Why impact investing?
In Australia, there are around 600,000 not for profit organisations of all shapes and sizes working in areas ranging from youth homelessness to nature conservation. Many want to increase their impact and become more effective, whether it be through expanding services into new areas, developing new programs or simply improving their cashflow.
While governments and philanthropy provide significant sources of funding, not for profits are being challenged as government priorities and funding methods start to shift, and as the demand for social and environmental solutions increases.
For some of these organisations, impact investment could be a useful tool for innovating, collaborating and delivering better outcomes. From establishing a new service, to building a new premises or delivering a ‘payment by outcomes’ program, impact investing has the potential to play a unique and important role in achieving greater impact.
How does impact investing work?
An impact investment occurs when an investor provides an organisation with capital – either directly, or indirectly through a fund – which the organisation can then use to develop a new income stream or expand an existing one. Unlike a grant, an impact investment must be repaid, so the investment needs to be used to generate income as well as a surplus.
There are two main kinds of impact investments: loans and equity:
Loans (Debt): If the investment is made as a loan, the borrower is typically required to repay the amount borrowed a future date, along with an agreed amount of interest. Different types of loans included secured loans, unsecured loans, senior loan and subordinated loans.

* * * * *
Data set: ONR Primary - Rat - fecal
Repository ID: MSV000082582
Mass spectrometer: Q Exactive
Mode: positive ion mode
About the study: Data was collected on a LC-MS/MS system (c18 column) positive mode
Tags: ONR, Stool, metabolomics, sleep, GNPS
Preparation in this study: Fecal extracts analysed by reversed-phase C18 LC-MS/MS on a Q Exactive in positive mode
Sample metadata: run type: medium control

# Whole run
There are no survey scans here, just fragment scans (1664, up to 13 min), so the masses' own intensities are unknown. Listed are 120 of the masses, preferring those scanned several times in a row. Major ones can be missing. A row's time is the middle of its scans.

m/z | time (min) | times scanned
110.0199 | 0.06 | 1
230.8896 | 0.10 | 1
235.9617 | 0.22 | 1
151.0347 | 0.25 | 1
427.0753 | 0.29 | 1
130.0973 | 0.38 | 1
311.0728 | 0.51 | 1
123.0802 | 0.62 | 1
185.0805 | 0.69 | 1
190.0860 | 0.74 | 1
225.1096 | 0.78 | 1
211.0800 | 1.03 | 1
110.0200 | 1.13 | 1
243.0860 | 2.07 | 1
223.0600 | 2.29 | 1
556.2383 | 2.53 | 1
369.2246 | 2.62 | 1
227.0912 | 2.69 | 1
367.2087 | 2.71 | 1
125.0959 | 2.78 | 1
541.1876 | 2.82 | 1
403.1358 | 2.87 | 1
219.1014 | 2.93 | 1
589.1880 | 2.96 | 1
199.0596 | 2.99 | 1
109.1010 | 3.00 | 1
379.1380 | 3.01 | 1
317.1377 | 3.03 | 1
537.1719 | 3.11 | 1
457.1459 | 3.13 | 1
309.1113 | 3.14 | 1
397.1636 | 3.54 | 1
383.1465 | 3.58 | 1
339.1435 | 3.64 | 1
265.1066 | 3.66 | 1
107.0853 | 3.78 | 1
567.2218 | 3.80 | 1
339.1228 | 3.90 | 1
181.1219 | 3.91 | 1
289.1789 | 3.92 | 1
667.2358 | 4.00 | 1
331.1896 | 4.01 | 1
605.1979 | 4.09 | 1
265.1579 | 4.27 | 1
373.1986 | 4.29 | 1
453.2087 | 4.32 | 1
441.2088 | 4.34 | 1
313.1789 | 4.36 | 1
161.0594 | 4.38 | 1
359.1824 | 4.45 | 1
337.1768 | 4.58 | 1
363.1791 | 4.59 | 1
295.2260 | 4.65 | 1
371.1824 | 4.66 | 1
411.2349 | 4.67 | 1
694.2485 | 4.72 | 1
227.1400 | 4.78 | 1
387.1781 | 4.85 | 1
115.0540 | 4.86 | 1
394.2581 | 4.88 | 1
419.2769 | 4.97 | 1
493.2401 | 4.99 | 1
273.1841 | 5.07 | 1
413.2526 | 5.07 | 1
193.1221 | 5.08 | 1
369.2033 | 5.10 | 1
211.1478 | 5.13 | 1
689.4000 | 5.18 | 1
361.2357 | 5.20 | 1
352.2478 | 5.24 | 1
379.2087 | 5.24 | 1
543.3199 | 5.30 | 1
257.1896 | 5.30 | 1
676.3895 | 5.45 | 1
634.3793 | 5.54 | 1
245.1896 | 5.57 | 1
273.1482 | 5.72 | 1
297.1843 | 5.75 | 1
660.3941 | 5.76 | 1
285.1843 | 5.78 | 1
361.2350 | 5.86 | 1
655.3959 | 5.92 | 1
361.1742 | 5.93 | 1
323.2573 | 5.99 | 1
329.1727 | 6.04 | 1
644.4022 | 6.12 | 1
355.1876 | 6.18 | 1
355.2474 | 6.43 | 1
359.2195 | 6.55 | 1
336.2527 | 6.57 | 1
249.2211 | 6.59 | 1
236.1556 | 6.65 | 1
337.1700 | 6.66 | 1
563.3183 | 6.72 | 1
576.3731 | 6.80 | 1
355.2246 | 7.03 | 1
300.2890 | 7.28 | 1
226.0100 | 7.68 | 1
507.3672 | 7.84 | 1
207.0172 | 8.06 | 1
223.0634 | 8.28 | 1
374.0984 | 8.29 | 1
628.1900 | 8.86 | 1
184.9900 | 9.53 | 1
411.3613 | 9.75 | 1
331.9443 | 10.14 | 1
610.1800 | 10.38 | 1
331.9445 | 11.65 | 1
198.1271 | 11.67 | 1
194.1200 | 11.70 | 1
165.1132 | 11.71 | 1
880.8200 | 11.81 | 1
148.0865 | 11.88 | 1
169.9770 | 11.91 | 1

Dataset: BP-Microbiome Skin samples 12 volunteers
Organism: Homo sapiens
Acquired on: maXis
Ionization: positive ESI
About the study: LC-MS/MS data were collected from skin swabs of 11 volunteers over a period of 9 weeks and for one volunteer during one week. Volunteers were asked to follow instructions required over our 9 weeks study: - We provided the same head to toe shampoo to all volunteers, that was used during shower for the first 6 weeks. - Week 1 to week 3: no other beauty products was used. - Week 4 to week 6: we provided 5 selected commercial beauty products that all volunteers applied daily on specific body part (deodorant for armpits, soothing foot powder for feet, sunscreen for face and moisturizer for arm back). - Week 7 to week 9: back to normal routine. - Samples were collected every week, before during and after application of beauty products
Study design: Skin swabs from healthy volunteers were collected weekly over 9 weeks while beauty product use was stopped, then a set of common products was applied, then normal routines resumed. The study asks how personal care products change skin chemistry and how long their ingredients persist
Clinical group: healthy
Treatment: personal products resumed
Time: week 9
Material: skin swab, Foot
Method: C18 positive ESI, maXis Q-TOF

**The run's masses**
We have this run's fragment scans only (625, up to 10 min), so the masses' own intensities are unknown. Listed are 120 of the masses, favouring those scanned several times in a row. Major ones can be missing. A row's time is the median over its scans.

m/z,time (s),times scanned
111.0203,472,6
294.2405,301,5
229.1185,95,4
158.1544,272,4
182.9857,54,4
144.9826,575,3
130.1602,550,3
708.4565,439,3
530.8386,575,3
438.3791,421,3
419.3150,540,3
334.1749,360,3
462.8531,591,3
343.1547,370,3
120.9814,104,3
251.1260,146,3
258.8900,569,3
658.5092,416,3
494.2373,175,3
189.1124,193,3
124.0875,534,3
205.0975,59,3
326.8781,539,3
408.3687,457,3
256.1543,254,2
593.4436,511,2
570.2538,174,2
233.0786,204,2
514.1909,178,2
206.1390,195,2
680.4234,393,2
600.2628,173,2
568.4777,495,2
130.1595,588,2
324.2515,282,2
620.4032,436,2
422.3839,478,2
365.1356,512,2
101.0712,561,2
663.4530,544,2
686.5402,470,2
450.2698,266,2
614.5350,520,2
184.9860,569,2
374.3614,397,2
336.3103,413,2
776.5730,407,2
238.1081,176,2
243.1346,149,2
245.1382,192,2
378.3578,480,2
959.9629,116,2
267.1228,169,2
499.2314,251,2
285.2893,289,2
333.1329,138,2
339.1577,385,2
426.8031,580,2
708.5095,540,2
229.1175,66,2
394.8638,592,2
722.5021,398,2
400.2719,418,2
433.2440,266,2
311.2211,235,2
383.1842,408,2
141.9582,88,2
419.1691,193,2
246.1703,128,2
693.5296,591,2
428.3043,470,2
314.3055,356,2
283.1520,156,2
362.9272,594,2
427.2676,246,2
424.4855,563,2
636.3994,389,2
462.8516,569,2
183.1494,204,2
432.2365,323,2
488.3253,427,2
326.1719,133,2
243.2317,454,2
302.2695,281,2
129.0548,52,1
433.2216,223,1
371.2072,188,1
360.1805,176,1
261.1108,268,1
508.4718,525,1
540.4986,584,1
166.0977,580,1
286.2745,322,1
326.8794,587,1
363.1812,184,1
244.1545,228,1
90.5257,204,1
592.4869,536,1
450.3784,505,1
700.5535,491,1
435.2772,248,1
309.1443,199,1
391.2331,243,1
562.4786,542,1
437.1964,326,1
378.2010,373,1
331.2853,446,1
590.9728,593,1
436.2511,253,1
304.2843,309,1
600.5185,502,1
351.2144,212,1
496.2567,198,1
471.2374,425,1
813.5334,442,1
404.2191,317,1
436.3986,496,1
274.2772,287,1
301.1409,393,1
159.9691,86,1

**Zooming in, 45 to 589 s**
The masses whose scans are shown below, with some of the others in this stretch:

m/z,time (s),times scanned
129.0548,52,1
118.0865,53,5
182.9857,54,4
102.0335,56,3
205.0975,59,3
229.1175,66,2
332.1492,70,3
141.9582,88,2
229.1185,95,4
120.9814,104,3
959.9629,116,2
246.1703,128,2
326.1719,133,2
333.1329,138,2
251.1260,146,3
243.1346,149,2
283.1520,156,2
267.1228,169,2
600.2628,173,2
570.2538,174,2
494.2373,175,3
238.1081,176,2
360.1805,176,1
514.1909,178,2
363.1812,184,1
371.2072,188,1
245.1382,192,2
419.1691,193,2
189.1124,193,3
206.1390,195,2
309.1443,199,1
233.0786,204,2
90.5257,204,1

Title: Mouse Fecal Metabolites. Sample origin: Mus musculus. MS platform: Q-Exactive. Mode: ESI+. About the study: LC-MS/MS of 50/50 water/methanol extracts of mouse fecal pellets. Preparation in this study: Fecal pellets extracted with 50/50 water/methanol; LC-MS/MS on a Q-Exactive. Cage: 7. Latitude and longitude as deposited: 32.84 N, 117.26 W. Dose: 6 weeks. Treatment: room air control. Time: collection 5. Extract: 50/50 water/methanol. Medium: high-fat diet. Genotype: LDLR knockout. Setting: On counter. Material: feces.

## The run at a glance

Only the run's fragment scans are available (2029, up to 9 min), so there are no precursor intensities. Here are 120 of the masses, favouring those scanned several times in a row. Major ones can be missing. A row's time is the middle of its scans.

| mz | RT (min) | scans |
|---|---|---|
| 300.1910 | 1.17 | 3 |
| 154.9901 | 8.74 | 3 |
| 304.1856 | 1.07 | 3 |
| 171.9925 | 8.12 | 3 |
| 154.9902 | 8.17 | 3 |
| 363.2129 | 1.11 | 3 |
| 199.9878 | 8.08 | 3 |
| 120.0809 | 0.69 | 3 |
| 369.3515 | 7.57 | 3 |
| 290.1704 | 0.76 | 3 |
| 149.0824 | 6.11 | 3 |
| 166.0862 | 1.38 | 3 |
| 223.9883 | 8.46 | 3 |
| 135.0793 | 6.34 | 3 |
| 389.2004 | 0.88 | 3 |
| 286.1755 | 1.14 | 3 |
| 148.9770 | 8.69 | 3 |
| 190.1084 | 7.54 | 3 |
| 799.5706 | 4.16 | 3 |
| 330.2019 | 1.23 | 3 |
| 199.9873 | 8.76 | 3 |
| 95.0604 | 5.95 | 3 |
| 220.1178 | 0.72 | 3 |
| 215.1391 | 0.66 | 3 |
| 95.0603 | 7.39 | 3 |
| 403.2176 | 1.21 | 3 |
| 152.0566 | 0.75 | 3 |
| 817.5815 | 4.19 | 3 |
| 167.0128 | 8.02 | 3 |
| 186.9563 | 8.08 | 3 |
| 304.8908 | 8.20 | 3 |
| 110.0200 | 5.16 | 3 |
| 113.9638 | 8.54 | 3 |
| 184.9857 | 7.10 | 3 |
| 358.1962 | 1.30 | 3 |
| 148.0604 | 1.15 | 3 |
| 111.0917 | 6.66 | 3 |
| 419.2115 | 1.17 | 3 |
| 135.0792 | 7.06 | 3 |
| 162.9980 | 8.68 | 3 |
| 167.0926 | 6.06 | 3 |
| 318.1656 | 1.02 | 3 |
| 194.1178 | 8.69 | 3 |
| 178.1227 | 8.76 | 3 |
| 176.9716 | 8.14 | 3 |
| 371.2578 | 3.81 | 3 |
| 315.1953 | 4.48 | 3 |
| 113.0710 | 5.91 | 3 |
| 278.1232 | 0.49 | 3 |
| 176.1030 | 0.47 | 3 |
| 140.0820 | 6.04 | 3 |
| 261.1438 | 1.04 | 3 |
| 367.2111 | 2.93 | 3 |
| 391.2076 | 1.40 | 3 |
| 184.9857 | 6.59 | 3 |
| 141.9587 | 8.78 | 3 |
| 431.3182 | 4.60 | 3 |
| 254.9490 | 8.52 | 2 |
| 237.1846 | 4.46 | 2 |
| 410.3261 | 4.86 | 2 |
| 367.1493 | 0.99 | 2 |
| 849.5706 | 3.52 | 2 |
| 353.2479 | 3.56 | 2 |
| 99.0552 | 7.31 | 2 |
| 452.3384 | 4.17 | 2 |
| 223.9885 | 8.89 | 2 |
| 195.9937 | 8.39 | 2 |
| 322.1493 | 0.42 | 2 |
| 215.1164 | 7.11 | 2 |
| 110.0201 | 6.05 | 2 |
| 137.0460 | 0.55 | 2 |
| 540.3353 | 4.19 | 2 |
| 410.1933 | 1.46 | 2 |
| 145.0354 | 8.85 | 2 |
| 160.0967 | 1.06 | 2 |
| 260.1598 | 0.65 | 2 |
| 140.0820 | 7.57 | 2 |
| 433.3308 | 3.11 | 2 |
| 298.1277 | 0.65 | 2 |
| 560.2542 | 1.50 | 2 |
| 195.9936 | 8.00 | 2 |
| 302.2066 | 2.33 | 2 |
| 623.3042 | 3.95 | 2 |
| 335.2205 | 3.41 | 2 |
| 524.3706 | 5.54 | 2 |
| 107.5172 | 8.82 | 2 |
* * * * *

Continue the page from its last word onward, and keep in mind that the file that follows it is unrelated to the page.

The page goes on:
Equity: If the investment is provided in the form of equity, the investor then owns a stake in the business or entity and typically receives payments as the business grows and/or if they sell their stake.
An increasing number of not for profit organisations are recognising the benefits in growing their financial reserves and then investing this money in businesses, funds or programs that deliver positive outcomes consistent with their own mission. In this instance, the not for profit organisation is not looking for investors, but rather, assumes the role of an impact investor.
Examples of impact investments
Some examples of where impact investments may help a not for profit organisation achieve its mission include:
- Accessing a real asset that a not for profit organisation needs to deliver upon its mission such as a hospital, housing or wind turbines;
- Case Study: Australian Chamber Orchestra Fund
- Case Study: Hepburn Community Wind Park Cooperative
- Case Study: Melbourne Montessori School Community Finance Fund
- Case Study: The Murray Darling Basin Balanced Water Fund
- Establishing or scaling up a social enterprise that generates income for a not for profit organisation and/or that may deliver directly against the mission of the not for profit organisation;
- Financing program delivery to cover a not for profit organisation’s overheads when it has entered into a ‘payment by outcomes’ agreement (such as through a social impact bond or development impact bond).
- Case Study: Newpin Social Benefit Bond
What do I need to become ready for investment?
Not all organisations are in a position to attract and secure an impact investment. Find out what it means to be ‘investment ready’.
Where can I access finance or investment?
In Australia, there are a growing range of organisations and individual investors providing finance to not for profit organisations and related initiatives.
- Best to Borrow? A Charity Guide to Social Investment (New Philanthropy Capital, 2011)
- Place-based Impact Investing in Australia (I. Burkett, Department of Education, Employment and Workplace Relations, NAB, Mission Australia & JBWere, 2011)
- Intentional Investing (Association of Charitable Foundations, 2015)
- Amplify Impact Investing: the INGO Value Proposition for Impact Investing (INGO Impact Investing Network, 2016)
- A practical guide to understanding social costs: Developing the evidence base for informed social impact investment (Deloitte Access Economics, 2015)